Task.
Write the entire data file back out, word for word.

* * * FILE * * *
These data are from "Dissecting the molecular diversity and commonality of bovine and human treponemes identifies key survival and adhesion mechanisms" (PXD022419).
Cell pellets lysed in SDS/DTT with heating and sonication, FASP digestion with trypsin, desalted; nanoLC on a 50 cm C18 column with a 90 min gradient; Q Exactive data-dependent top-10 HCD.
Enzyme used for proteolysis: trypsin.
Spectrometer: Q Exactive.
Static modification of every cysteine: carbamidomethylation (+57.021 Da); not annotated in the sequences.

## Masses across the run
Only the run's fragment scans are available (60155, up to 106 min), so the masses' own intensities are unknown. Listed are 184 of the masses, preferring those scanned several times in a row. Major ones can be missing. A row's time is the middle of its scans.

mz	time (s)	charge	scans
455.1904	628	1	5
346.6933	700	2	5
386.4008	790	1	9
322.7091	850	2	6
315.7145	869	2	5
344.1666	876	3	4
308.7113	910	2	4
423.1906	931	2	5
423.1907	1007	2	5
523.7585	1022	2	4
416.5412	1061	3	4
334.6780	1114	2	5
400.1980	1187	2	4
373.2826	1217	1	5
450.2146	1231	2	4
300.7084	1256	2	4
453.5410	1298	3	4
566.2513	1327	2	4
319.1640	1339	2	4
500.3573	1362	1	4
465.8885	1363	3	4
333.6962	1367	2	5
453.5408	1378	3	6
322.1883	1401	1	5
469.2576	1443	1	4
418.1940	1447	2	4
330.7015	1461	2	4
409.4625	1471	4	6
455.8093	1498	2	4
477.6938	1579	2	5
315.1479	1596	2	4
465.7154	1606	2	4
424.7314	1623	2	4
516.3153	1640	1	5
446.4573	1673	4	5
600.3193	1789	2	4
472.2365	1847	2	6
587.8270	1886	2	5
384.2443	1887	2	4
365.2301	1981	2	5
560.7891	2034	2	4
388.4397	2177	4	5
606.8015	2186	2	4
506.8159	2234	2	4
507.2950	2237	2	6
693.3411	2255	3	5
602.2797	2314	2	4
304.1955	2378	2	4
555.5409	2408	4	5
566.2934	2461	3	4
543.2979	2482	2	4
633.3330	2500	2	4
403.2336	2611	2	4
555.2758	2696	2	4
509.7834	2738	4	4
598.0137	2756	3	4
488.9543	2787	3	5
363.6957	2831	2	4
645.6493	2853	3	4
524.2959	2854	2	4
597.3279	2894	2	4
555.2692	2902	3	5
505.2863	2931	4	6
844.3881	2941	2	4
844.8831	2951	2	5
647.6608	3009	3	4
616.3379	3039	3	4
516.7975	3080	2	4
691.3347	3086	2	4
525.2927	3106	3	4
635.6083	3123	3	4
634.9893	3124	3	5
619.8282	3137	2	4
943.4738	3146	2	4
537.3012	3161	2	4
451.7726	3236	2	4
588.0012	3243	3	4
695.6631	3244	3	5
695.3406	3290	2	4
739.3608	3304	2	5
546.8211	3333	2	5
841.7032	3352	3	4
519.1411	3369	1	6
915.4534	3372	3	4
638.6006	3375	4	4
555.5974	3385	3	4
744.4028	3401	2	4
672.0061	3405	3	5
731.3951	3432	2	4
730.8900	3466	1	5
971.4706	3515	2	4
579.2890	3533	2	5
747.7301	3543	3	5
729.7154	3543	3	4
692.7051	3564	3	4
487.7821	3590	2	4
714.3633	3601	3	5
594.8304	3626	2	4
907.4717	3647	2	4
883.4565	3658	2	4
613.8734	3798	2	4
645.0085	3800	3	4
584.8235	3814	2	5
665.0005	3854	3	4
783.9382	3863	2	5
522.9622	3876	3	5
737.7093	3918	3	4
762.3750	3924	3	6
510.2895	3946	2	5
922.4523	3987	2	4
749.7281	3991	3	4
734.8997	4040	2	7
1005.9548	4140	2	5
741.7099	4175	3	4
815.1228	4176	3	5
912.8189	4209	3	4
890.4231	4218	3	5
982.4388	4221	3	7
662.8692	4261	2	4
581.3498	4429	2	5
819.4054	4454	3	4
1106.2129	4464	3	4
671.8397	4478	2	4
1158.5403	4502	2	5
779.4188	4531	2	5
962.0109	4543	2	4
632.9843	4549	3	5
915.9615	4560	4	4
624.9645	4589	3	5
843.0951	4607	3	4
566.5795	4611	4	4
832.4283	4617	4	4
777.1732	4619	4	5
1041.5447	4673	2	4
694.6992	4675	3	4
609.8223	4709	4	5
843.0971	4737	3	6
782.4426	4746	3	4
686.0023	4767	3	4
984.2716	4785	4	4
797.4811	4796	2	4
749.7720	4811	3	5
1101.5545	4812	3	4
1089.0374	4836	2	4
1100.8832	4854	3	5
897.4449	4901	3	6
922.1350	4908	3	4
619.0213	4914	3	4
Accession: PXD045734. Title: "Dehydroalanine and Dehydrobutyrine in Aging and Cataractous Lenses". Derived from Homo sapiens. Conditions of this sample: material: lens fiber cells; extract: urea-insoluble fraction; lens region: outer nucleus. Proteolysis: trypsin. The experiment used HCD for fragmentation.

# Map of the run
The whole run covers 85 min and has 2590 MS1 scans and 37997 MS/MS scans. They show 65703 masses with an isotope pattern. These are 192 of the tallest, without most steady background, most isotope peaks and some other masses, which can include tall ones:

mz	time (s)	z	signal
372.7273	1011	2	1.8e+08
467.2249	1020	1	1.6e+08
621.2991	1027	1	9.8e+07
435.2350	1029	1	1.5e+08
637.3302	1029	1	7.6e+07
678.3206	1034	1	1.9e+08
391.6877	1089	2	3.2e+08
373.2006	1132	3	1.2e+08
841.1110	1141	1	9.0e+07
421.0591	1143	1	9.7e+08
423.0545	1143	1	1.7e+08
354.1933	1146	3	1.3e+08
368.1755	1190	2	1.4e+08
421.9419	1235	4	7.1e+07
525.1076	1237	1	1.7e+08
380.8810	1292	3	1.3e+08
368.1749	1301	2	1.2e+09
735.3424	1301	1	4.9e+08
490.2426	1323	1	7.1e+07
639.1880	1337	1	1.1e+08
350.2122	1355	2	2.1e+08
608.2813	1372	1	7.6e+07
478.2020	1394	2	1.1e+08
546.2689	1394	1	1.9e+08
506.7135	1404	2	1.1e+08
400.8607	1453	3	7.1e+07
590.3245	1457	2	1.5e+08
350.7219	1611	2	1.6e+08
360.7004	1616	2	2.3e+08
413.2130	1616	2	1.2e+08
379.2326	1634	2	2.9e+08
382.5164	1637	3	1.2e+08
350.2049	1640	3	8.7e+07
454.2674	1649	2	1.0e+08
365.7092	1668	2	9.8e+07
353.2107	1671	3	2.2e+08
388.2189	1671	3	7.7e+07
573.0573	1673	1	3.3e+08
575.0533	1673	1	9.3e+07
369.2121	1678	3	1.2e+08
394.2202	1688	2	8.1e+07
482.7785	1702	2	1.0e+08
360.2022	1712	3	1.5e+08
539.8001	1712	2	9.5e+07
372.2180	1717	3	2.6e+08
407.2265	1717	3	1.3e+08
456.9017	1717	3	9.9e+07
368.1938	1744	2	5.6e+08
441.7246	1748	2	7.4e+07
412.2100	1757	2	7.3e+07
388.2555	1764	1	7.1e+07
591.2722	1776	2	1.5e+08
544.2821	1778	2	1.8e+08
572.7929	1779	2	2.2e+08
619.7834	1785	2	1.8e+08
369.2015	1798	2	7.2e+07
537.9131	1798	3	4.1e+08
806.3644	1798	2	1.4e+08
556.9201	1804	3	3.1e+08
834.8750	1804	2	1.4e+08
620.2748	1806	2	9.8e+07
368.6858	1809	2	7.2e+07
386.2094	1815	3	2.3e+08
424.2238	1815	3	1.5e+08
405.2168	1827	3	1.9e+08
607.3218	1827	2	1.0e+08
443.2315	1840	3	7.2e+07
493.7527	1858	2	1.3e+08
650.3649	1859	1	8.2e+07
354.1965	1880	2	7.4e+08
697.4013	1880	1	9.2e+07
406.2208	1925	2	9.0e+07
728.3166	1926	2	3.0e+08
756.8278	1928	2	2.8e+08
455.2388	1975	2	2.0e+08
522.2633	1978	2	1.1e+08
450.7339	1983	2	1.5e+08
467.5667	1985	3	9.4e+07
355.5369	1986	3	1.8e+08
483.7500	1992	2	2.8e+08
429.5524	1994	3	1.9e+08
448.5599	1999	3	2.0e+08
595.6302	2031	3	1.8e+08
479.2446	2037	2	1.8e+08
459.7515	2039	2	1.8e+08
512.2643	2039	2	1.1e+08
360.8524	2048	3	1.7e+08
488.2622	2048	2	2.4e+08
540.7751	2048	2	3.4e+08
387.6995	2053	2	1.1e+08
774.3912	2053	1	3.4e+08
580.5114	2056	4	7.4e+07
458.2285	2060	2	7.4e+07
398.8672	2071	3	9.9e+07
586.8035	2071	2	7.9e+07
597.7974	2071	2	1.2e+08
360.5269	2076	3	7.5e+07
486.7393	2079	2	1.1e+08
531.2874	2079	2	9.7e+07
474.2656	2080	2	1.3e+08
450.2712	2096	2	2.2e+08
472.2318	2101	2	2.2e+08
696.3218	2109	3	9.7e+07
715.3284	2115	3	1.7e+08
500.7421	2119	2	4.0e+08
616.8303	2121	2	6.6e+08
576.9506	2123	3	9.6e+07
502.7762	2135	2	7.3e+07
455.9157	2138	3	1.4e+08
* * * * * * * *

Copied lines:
These data are from "Dissecting the molecular diversity and commonality of bovine and human treponemes identifies key survival and adhesion mechanisms" (PXD022419).
Cell pellets lysed in SDS/DTT with heating and sonication, FASP digestion with trypsin, desalted; nanoLC on a 50 cm C18 column with a 90 min gradient; Q Exactive data-dependent top-10 HCD.
Enzyme used for proteolysis: trypsin.
Spectrometer: Q Exactive.
Static modification of every cysteine: carbamidomethylation (+57.021 Da); not annotated in the sequences.

## Masses across the run
Only the run's fragment scans are available (60155, up to 106 min), so the masses' own intensities are unknown. Listed are 184 of the masses, preferring those scanned several times in a row. Major ones can be missing. A row's time is the middle of its scans.

mz	time (s)	charge	scans
455.1904	628	1	5
346.6933	700	2	5
386.4008	790	1	9
322.7091	850	2	6
315.7145	869	2	5
344.1666	876	3	4
308.7113	910	2	4
423.1906	931	2	5
423.1907	1007	2	5
523.7585	1022	2	4
416.5412	1061	3	4
334.6780	1114	2	5
400.1980	1187	2	4
373.2826	1217	1	5
450.2146	1231	2	4
300.7084	1256	2	4
453.5410	1298	3	4
566.2513	1327	2	4
319.1640	1339	2	4
500.3573	1362	1	4
465.8885	1363	3	4
333.6962	1367	2	5
453.5408	1378	3	6
322.1883	1401	1	5
469.2576	1443	1	4
418.1940	1447	2	4
330.7015	1461	2	4
409.4625	1471	4	6
455.8093	1498	2	4
477.6938	1579	2	5
315.1479	1596	2	4
465.7154	1606	2	4
424.7314	1623	2	4
516.3153	1640	1	5
446.4573	1673	4	5
600.3193	1789	2	4
472.2365	1847	2	6
587.8270	1886	2	5
384.2443	1887	2	4
365.2301	1981	2	5
560.7891	2034	2	4
388.4397	2177	4	5
606.8015	2186	2	4
506.8159	2234	2	4
507.2950	2237	2	6
693.3411	2255	3	5
602.2797	2314	2	4
304.1955	2378	2	4
555.5409	2408	4	5
566.2934	2461	3	4
543.2979	2482	2	4
633.3330	2500	2	4
403.2336	2611	2	4
555.2758	2696	2	4
509.7834	2738	4	4
598.0137	2756	3	4
488.9543	2787	3	5
363.6957	2831	2	4
645.6493	2853	3	4
524.2959	2854	2	4
597.3279	2894	2	4
555.2692	2902	3	5
505.2863	2931	4	6
844.3881	2941	2	4
844.8831	2951	2	5
647.6608	3009	3	4
616.3379	3039	3	4
516.7975	3080	2	4
691.3347	3086	2	4
525.2927	3106	3	4
635.6083	3123	3	4
634.9893	3124	3	5
619.8282	3137	2	4
943.4738	3146	2	4
537.3012	3161	2	4
451.7726	3236	2	4
588.0012	3243	3	4
695.6631	3244	3	5
695.3406	3290	2	4
739.3608	3304	2	5
546.8211	3333	2	5
841.7032	3352	3	4
519.1411	3369	1	6
915.4534	3372	3	4
638.6006	3375	4	4
555.5974	3385	3	4
744.4028	3401	2	4
672.0061	3405	3	5
731.3951	3432	2	4
730.8900	3466	1	5
971.4706	3515	2	4
579.2890	3533	2	5
747.7301	3543	3	5
729.7154	3543	3	4
692.7051	3564	3	4
487.7821	3590	2	4
714.3633	3601	3	5
594.8304	3626	2	4
907.4717	3647	2	4
883.4565	3658	2	4
613.8734	3798	2	4
645.0085	3800	3	4
584.8235	3814	2	5
665.0005	3854	3	4
783.9382	3863	2	5
522.9622	3876	3	5
737.7093	3918	3	4
762.3750	3924	3	6
510.2895	3946	2	5
922.4523	3987	2	4
749.7281	3991	3	4
734.8997	4040	2	7
1005.9548	4140	2	5
741.7099	4175	3	4
815.1228	4176	3	5
912.8189	4209	3	4
890.4231	4218	3	5
982.4388	4221	3	7
662.8692	4261	2	4
581.3498	4429	2	5
819.4054	4454	3	4
1106.2129	4464	3	4
671.8397	4478	2	4
1158.5403	4502	2	5
779.4188	4531	2	5
962.0109	4543	2	4
632.9843	4549	3	5
915.9615	4560	4	4
624.9645	4589	3	5
843.0951	4607	3	4
566.5795	4611	4	4
832.4283	4617	4	4
777.1732	4619	4	5
1041.5447	4673	2	4
694.6992	4675	3	4
609.8223	4709	4	5
843.0971	4737	3	6
782.4426	4746	3	4
686.0023	4767	3	4
984.2716	4785	4	4
797.4811	4796	2	4
749.7720	4811	3	5
1101.5545	4812	3	4
1089.0374	4836	2	4
1100.8832	4854	3	5
897.4449	4901	3	6
922.1350	4908	3	4
619.0213	4914	3	4
Accession: PXD045734. Title: "Dehydroalanine and Dehydrobutyrine in Aging and Cataractous Lenses". Derived from Homo sapiens. Conditions of this sample: material: lens fiber cells; extract: urea-insoluble fraction; lens region: outer nucleus. Proteolysis: trypsin. The experiment used HCD for fragmentation.

# Map of the run
The whole run covers 85 min and has 2590 MS1 scans and 37997 MS/MS scans. They show 65703 masses with an isotope pattern. These are 192 of the tallest, without most steady background, most isotope peaks and some other masses, which can include tall ones:

mz	time (s)	z	signal
372.7273	1011	2	1.8e+08
467.2249	1020	1	1.6e+08
621.2991	1027	1	9.8e+07
435.2350	1029	1	1.5e+08
637.3302	1029	1	7.6e+07
678.3206	1034	1	1.9e+08
391.6877	1089	2	3.2e+08
373.2006	1132	3	1.2e+08
841.1110	1141	1	9.0e+07
421.0591	1143	1	9.7e+08
423.0545	1143	1	1.7e+08
354.1933	1146	3	1.3e+08
368.1755	1190	2	1.4e+08
421.9419	1235	4	7.1e+07
525.1076	1237	1	1.7e+08
380.8810	1292	3	1.3e+08
368.1749	1301	2	1.2e+09
735.3424	1301	1	4.9e+08
490.2426	1323	1	7.1e+07
639.1880	1337	1	1.1e+08
350.2122	1355	2	2.1e+08
608.2813	1372	1	7.6e+07
478.2020	1394	2	1.1e+08
546.2689	1394	1	1.9e+08
506.7135	1404	2	1.1e+08
400.8607	1453	3	7.1e+07
590.3245	1457	2	1.5e+08
350.7219	1611	2	1.6e+08
360.7004	1616	2	2.3e+08
413.2130	1616	2	1.2e+08
379.2326	1634	2	2.9e+08
382.5164	1637	3	1.2e+08
350.2049	1640	3	8.7e+07
454.2674	1649	2	1.0e+08
365.7092	1668	2	9.8e+07
353.2107	1671	3	2.2e+08
388.2189	1671	3	7.7e+07
573.0573	1673	1	3.3e+08
575.0533	1673	1	9.3e+07
369.2121	1678	3	1.2e+08
394.2202	1688	2	8.1e+07
482.7785	1702	2	1.0e+08
360.2022	1712	3	1.5e+08
539.8001	1712	2	9.5e+07
372.2180	1717	3	2.6e+08
407.2265	1717	3	1.3e+08
456.9017	1717	3	9.9e+07
368.1938	1744	2	5.6e+08
441.7246	1748	2	7.4e+07
412.2100	1757	2	7.3e+07
388.2555	1764	1	7.1e+07
591.2722	1776	2	1.5e+08
544.2821	1778	2	1.8e+08
572.7929	1779	2	2.2e+08
619.7834	1785	2	1.8e+08
369.2015	1798	2	7.2e+07
537.9131	1798	3	4.1e+08
806.3644	1798	2	1.4e+08
556.9201	1804	3	3.1e+08
834.8750	1804	2	1.4e+08
620.2748	1806	2	9.8e+07
368.6858	1809	2	7.2e+07
386.2094	1815	3	2.3e+08
424.2238	1815	3	1.5e+08
405.2168	1827	3	1.9e+08
607.3218	1827	2	1.0e+08
443.2315	1840	3	7.2e+07
493.7527	1858	2	1.3e+08
650.3649	1859	1	8.2e+07
354.1965	1880	2	7.4e+08
697.4013	1880	1	9.2e+07
406.2208	1925	2	9.0e+07
728.3166	1926	2	3.0e+08
756.8278	1928	2	2.8e+08
455.2388	1975	2	2.0e+08
522.2633	1978	2	1.1e+08
450.7339	1983	2	1.5e+08
467.5667	1985	3	9.4e+07
355.5369	1986	3	1.8e+08
483.7500	1992	2	2.8e+08
429.5524	1994	3	1.9e+08
448.5599	1999	3	2.0e+08
595.6302	2031	3	1.8e+08
479.2446	2037	2	1.8e+08
459.7515	2039	2	1.8e+08
512.2643	2039	2	1.1e+08
360.8524	2048	3	1.7e+08
488.2622	2048	2	2.4e+08
540.7751	2048	2	3.4e+08
387.6995	2053	2	1.1e+08
774.3912	2053	1	3.4e+08
580.5114	2056	4	7.4e+07
458.2285	2060	2	7.4e+07
398.8672	2071	3	9.9e+07
586.8035	2071	2	7.9e+07
597.7974	2071	2	1.2e+08
360.5269	2076	3	7.5e+07
486.7393	2079	2	1.1e+08
531.2874	2079	2	9.7e+07
474.2656	2080	2	1.3e+08
450.2712	2096	2	2.2e+08
472.2318	2101	2	2.2e+08
696.3218	2109	3	9.7e+07
715.3284	2115	3	1.7e+08
500.7421	2119	2	4.0e+08
616.8303	2121	2	6.6e+08
576.9506	2123	3	9.6e+07
502.7762	2135	2	7.3e+07
455.9157	2138	3	1.4e+08